Alain Bombard – extreme traveler
Alain Bombard (October 27, 1924, Paris – July 19, 2005, Toulon) was not a professional sailor, but he managed to cross the Atlantic from the Canary Islands to Barbados on an inflatable boat Heretic all alone. It took him 65 days, from October 19 to December 22, 1952. He did not have any food and drink with him and survived only thanks to the gifts of the sea.
In the spring of 1951, Alain Bombard, a young intern doctor who had barely begun his professional career at the hospital, was shocked by the number of dead seamen. There was a shipwreck of the trawler Notre Dame de Peyrag near the coast. At foggy night the trawler crashed into the rocks and 43 sailors were killed. In the morning, after only a few hours, their bodies were pulled ashore. All the sailors were in life jackets. It was this event that prompted the young doctor to tackle the problem of saving the lives of people in distress at sea.
Soon Bombard could state that the victims of the legendary shipwrecks were killed not by the sea, not by hunger or thirst, they died of fear. In October 1951 in the laboratories of the Oceanographic Museum in Monaco, the young doctor began to explore the chemical composition of sea water, species of plankton, the structure of a variety of fish that can be met in the ocean. Studies have shown that from 50 to 80% of the weight of fish is fresh water, and the flesh of marine fish contains fewer different salts than the meat of land mammals. Salty sea water can be drunk in small quantities for the first five days after a shipwreck to prevent dehydration of the body. Plankton can be the source of vitamin C to prevent scurvy.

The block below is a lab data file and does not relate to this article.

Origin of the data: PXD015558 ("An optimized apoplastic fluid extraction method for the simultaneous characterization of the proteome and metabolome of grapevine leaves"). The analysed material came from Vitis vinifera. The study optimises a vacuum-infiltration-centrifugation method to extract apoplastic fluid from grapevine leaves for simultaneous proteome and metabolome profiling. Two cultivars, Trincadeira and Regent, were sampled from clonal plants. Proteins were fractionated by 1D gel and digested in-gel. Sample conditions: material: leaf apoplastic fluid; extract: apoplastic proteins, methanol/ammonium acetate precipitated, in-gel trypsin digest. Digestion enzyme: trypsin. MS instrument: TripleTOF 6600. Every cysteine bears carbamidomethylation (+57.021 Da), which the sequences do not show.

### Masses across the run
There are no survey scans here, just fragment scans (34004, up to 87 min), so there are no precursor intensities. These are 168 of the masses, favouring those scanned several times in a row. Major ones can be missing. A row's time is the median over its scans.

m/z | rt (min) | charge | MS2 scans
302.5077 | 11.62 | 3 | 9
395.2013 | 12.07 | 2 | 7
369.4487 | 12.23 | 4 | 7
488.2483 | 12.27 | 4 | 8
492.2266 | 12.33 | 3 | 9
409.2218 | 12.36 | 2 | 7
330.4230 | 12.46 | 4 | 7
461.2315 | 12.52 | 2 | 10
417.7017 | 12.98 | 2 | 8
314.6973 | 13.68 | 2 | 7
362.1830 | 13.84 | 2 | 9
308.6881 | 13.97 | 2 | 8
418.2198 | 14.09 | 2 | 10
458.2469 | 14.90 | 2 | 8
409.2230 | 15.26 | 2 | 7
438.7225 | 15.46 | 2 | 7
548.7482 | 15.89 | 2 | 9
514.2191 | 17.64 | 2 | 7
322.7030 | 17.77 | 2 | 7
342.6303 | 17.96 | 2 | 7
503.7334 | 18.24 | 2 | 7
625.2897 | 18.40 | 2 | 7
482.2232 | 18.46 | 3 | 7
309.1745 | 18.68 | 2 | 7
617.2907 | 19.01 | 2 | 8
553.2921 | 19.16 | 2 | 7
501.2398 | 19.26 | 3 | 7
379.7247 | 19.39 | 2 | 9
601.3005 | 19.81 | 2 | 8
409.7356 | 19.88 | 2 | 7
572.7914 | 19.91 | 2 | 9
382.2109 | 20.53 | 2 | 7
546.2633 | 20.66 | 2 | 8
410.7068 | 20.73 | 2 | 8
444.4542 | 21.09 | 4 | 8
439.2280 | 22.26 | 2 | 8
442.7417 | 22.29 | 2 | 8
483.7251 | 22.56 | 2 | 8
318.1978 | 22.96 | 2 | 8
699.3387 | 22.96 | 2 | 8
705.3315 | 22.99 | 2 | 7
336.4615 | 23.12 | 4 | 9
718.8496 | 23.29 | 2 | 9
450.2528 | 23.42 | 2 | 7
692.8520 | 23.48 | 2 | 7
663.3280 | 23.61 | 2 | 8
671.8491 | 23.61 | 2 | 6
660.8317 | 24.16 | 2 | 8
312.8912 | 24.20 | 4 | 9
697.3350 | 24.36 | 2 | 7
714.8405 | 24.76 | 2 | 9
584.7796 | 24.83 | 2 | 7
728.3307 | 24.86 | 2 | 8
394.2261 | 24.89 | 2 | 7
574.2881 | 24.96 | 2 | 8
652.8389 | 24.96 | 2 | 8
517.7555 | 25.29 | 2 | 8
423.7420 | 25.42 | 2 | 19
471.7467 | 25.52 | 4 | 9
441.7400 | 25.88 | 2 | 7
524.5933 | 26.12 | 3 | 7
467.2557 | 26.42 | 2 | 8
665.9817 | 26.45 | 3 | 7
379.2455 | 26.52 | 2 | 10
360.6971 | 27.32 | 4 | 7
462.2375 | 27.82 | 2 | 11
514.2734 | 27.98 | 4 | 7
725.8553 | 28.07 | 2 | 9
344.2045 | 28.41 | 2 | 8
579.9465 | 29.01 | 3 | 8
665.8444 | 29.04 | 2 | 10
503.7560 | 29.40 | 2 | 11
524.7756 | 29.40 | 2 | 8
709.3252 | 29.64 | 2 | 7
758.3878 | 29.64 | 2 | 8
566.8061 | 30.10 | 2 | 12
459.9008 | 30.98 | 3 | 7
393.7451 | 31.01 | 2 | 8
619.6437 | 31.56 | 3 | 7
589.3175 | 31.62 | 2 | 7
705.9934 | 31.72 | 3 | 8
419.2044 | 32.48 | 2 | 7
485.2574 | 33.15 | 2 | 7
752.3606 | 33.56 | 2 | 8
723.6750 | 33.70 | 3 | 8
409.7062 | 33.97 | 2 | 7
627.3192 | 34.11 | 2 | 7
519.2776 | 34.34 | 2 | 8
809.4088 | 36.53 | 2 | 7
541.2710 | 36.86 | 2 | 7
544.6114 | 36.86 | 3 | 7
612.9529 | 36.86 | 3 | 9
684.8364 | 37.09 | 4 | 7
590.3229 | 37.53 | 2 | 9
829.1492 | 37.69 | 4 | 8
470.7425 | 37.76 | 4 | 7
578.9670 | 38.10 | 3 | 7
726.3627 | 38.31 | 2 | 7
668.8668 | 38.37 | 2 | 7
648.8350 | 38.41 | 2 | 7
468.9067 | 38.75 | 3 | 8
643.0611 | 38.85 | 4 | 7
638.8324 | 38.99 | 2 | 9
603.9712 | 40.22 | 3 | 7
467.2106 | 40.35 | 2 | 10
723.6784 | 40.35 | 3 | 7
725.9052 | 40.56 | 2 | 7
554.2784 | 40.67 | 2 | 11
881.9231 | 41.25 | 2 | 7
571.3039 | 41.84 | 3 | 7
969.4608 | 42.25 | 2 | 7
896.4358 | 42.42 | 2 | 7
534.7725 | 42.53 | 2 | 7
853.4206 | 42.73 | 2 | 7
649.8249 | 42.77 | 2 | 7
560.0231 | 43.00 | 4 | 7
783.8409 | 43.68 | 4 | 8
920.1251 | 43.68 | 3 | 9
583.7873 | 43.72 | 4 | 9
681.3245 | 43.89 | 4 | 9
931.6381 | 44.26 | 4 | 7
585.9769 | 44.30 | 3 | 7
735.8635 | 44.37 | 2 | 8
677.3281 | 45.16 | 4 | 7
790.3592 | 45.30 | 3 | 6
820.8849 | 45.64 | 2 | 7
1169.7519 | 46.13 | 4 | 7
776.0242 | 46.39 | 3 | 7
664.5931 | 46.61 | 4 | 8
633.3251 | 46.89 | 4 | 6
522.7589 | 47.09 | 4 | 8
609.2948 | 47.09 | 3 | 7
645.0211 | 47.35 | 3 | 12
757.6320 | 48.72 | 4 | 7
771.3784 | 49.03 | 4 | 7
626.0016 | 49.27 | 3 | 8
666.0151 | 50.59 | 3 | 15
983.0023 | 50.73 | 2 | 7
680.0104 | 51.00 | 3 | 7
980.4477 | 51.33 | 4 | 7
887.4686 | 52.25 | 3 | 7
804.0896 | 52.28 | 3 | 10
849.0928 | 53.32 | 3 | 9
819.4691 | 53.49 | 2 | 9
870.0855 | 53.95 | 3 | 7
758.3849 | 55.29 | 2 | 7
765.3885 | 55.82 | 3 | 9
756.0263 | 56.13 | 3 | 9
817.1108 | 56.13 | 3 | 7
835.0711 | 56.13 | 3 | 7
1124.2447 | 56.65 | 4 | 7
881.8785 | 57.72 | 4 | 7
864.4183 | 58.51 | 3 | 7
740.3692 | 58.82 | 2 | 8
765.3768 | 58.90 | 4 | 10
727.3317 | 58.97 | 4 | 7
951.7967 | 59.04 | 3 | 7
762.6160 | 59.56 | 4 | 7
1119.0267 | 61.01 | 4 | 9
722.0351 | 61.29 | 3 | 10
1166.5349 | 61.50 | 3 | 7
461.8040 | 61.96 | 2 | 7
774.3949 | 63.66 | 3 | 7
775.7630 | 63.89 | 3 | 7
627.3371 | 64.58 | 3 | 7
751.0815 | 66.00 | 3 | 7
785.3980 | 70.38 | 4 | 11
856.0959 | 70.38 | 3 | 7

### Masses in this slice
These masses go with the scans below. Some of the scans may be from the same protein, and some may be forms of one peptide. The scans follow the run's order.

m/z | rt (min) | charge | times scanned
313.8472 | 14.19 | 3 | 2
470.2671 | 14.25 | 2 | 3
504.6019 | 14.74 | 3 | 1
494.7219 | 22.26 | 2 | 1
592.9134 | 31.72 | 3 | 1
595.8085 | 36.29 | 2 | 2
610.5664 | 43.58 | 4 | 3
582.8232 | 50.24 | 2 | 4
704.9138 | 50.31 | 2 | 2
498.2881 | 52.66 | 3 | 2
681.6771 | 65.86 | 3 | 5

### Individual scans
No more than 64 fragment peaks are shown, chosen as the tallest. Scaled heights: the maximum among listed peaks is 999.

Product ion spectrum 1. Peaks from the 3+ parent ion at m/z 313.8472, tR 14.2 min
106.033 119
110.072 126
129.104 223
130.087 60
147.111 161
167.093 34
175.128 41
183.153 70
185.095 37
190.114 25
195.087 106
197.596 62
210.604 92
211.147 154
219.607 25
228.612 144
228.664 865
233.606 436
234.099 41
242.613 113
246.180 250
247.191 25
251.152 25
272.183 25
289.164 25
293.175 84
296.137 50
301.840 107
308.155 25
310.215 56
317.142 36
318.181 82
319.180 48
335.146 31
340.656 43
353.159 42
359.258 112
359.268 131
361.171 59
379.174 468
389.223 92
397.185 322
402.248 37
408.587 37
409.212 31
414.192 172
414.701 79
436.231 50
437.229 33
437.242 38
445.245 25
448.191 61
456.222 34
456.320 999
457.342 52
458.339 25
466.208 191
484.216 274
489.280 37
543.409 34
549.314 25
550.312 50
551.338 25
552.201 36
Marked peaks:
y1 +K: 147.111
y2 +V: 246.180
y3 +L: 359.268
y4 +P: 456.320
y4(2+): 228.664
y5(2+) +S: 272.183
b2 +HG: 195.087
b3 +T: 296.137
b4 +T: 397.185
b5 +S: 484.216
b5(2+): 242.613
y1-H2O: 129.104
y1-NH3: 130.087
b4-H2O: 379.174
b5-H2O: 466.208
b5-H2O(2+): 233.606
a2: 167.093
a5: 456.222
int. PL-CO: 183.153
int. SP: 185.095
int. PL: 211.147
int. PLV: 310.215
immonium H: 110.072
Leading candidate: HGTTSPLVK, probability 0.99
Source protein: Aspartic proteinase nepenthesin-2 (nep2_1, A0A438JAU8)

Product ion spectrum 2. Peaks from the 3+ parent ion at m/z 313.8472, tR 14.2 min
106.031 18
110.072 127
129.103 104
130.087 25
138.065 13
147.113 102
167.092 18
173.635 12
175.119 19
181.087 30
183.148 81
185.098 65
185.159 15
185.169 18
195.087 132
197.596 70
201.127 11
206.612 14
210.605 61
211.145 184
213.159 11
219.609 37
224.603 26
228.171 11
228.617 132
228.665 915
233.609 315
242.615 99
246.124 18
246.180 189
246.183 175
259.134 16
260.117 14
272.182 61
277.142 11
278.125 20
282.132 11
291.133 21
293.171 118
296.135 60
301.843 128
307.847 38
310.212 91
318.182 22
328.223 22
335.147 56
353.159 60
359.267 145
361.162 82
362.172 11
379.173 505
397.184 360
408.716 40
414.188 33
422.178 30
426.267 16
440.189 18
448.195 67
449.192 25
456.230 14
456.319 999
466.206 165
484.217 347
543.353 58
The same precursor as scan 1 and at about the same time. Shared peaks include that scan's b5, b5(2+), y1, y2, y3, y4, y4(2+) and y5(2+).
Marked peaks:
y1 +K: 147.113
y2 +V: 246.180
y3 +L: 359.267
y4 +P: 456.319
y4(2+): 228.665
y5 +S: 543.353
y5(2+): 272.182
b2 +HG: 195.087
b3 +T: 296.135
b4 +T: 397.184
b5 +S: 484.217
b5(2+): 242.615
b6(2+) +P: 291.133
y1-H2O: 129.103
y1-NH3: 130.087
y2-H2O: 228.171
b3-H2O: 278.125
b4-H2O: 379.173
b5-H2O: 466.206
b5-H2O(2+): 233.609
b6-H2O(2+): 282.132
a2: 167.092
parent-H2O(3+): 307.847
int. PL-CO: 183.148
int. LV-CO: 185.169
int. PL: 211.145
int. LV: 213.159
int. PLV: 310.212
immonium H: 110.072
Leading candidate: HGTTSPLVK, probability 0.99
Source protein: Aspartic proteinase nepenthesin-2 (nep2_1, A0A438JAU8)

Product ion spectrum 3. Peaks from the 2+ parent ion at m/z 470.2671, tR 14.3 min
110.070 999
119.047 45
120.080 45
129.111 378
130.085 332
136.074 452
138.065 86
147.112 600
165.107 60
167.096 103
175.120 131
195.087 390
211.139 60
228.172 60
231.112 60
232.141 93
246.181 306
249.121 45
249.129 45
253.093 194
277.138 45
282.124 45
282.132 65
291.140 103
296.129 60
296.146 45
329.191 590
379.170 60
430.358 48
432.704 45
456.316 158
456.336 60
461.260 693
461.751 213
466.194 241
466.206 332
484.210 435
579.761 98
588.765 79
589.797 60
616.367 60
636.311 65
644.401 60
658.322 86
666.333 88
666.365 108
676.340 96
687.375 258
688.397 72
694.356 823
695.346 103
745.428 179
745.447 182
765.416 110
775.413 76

On August 19, 1952, Bombard began his voyage. After 11 days, Alain reached the island of Gran Canaria. His boat Heretic was in excellent condition. Bombard actually tested his theories about sea water, fish, plankton. On October 19, he began his voyage across the Atlantic. On October 28, the only clock on the boat were out of order. On October 30 Heretic was attacked by the shark. “It’s cold. What depresses me the most is the lack of fresh water. I’m tired of eating fish, but I’m even more tired of drinking it!”
Finally, on November 11, on the twenty-fourth day of the voyage, it began to rain. Bombard washed off the salt from the body and collected rainwater in tarpaulin for drinking. Then the storm broke the sail. In early December, the seaman had diarrhea, which became bloody. The situation seemed desperate, and on December 6 Bombard made a will.
On December 11, he was noticed by a large ship. Bombard took a shower there, eat very little, and continued his voyage.
On December 22, 65 days after leaving the Canary Islands, he stepped on the island of Barbados.
Alain Bombard became the first man in the world to sail the Atlantic Ocean on an inflatable rubber boat. He lost 25 kilograms of his own weight, had a serious visual impairment, skin was covered with small pimples. In general, the body was extremely depleted, but Alain reached the shore!
Bombard proved that a person can do much if he wants and does not lose willpower. He described his experiment in the book, which saved thousands of lives.